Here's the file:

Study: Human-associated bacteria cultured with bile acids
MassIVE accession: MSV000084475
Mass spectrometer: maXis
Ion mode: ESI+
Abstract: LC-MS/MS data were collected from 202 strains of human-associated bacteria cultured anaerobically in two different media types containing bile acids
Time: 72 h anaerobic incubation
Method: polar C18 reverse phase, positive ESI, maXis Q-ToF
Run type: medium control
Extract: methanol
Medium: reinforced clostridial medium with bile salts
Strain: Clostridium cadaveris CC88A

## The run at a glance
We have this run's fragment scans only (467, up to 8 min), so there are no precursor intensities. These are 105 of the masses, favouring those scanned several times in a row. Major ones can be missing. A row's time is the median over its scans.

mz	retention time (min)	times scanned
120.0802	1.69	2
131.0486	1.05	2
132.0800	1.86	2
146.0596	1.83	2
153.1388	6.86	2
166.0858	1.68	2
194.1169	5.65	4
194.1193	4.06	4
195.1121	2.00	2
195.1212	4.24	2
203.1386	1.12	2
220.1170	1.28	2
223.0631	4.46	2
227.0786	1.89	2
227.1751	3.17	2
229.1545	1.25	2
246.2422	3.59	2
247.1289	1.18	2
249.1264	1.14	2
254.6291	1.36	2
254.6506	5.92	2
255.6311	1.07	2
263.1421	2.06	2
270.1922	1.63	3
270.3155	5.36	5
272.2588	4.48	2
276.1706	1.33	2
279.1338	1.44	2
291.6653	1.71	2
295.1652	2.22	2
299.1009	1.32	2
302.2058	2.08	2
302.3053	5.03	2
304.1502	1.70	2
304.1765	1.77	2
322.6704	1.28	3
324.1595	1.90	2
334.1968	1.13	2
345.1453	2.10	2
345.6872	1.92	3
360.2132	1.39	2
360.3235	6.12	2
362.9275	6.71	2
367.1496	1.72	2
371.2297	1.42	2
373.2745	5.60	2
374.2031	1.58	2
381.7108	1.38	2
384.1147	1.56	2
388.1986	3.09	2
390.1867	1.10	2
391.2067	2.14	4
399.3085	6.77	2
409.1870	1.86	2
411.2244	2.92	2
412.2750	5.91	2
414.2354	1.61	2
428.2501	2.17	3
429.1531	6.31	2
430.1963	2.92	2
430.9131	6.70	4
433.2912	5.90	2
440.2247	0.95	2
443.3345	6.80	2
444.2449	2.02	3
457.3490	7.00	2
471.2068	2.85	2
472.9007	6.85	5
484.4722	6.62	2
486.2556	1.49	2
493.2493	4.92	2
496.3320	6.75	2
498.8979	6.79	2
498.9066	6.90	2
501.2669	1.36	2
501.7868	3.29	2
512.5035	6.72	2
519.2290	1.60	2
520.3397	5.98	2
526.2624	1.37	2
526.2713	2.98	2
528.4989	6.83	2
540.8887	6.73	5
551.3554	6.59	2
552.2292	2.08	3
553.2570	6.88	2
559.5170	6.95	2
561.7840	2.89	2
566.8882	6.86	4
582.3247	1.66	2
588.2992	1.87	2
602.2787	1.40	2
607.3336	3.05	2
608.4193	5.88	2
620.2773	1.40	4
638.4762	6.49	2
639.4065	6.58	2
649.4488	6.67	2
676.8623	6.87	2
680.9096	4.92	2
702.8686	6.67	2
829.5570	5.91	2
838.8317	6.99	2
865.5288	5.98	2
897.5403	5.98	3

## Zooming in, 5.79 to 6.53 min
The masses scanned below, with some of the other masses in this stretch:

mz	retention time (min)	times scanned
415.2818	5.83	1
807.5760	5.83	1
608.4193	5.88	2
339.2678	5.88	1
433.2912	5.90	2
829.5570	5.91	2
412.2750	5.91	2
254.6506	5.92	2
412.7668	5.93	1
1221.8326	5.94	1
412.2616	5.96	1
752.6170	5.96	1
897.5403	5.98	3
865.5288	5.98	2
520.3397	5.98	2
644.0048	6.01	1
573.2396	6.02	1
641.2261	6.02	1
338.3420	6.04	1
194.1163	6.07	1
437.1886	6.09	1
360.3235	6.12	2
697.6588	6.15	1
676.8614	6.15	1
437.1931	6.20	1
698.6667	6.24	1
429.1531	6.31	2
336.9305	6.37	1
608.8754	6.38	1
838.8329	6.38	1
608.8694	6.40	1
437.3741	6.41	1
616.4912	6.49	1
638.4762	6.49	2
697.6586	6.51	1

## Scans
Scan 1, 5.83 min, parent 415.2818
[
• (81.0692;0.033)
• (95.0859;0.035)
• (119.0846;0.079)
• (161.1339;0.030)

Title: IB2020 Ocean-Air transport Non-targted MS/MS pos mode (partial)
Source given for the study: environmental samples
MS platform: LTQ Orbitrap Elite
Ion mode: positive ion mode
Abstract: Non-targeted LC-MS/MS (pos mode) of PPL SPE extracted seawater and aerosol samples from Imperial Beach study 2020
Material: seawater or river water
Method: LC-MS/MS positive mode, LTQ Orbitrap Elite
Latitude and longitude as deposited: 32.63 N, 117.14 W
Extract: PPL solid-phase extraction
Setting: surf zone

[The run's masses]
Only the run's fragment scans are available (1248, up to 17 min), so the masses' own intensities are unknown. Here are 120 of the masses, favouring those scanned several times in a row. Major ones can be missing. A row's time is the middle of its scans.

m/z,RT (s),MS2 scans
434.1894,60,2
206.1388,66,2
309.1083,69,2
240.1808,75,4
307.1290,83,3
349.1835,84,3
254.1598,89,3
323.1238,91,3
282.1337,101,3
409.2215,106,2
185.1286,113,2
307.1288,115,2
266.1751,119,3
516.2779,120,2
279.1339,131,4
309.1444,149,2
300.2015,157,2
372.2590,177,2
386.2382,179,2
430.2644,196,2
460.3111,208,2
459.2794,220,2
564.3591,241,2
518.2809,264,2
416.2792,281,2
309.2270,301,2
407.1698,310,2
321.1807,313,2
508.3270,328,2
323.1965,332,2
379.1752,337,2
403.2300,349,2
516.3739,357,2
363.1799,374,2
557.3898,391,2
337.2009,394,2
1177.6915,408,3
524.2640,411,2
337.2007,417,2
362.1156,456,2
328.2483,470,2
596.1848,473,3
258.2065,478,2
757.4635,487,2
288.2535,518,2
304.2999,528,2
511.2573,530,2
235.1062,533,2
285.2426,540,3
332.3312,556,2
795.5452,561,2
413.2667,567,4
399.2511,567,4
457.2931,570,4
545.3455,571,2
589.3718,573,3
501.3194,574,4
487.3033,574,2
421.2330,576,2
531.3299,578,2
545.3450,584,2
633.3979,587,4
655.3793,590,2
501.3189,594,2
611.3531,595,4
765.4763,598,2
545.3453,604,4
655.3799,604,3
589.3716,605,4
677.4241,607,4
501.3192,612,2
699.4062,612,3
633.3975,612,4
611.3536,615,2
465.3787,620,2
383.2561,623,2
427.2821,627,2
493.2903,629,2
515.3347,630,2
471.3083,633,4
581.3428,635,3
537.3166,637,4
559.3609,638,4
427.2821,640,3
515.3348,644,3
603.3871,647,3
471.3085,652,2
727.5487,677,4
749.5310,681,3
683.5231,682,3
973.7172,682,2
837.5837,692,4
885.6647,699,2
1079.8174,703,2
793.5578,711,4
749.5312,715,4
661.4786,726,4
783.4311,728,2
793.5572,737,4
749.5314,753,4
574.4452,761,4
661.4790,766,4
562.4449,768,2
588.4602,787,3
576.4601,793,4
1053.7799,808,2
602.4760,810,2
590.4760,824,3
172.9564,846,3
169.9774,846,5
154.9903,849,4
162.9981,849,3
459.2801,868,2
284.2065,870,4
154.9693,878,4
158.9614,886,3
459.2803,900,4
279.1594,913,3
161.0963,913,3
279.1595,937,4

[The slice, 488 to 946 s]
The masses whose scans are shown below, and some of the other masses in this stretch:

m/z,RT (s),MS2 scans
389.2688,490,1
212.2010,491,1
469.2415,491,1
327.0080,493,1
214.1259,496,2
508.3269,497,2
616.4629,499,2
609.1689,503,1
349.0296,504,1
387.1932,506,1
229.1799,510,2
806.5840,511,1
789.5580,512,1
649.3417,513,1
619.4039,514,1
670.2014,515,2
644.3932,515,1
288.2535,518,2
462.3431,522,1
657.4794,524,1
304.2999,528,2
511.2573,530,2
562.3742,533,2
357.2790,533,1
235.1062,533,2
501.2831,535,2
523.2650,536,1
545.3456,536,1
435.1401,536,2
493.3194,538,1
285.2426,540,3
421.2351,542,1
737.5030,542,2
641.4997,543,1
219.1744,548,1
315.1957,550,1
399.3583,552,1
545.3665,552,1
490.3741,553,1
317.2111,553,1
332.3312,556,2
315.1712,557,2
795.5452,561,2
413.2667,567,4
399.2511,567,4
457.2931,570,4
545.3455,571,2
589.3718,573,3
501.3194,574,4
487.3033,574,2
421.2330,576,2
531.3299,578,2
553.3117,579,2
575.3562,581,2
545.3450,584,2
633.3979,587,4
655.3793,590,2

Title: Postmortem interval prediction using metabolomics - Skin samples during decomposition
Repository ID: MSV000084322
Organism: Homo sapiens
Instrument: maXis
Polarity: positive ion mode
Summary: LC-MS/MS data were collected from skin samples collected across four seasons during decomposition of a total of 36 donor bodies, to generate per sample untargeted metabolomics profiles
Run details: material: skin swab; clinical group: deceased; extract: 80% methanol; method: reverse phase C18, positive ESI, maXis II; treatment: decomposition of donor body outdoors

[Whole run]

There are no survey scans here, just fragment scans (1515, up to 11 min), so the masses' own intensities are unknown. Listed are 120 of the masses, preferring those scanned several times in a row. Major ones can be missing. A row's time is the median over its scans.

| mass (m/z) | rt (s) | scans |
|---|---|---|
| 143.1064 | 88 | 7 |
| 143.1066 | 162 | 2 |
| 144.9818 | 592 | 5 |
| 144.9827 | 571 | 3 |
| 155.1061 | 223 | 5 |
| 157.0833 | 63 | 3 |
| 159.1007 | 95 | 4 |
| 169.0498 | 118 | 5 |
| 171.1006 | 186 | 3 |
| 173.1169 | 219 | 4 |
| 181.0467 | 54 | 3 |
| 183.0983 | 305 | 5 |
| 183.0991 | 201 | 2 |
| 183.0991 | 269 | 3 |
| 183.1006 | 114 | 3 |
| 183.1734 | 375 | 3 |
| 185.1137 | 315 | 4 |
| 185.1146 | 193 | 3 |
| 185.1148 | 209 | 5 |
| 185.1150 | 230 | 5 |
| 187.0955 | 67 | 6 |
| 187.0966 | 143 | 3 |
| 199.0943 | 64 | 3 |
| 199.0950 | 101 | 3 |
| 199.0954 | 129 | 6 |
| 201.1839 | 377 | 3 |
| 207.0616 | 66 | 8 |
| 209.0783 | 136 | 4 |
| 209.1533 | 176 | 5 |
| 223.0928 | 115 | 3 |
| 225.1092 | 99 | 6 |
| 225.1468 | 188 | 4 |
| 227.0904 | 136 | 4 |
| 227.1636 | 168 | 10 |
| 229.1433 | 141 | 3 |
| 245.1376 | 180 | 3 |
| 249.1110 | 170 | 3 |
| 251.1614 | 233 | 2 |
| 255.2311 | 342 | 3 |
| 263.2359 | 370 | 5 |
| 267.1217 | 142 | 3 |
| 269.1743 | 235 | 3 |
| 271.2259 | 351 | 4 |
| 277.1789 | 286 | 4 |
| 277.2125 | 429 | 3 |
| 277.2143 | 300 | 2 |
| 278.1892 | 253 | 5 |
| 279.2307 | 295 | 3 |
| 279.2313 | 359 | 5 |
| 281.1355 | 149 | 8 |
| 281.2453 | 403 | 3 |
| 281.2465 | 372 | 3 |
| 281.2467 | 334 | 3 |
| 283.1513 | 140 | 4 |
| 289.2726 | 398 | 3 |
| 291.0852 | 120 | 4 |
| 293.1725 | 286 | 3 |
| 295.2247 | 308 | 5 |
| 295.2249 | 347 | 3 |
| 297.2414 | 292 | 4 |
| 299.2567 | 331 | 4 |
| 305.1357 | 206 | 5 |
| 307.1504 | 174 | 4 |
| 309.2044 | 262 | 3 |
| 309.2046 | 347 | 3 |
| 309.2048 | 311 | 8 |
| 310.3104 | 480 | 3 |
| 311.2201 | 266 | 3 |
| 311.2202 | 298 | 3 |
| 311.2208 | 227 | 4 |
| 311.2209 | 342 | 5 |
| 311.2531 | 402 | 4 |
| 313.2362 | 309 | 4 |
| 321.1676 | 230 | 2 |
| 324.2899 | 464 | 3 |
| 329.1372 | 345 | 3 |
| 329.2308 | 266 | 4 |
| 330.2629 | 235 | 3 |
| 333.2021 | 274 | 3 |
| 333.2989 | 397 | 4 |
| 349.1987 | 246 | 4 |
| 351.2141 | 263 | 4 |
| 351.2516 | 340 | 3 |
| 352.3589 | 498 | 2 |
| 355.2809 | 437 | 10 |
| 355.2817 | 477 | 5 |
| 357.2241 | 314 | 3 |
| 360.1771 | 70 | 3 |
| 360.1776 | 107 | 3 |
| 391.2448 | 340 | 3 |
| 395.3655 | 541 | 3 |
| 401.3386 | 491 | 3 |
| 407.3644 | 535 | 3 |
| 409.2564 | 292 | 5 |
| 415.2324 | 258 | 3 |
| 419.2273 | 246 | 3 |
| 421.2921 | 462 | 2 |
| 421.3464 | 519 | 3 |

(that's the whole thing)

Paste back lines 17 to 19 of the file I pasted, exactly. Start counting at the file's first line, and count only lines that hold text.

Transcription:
132.0800	1.86	2
146.0596	1.83	2
153.1388	6.86	2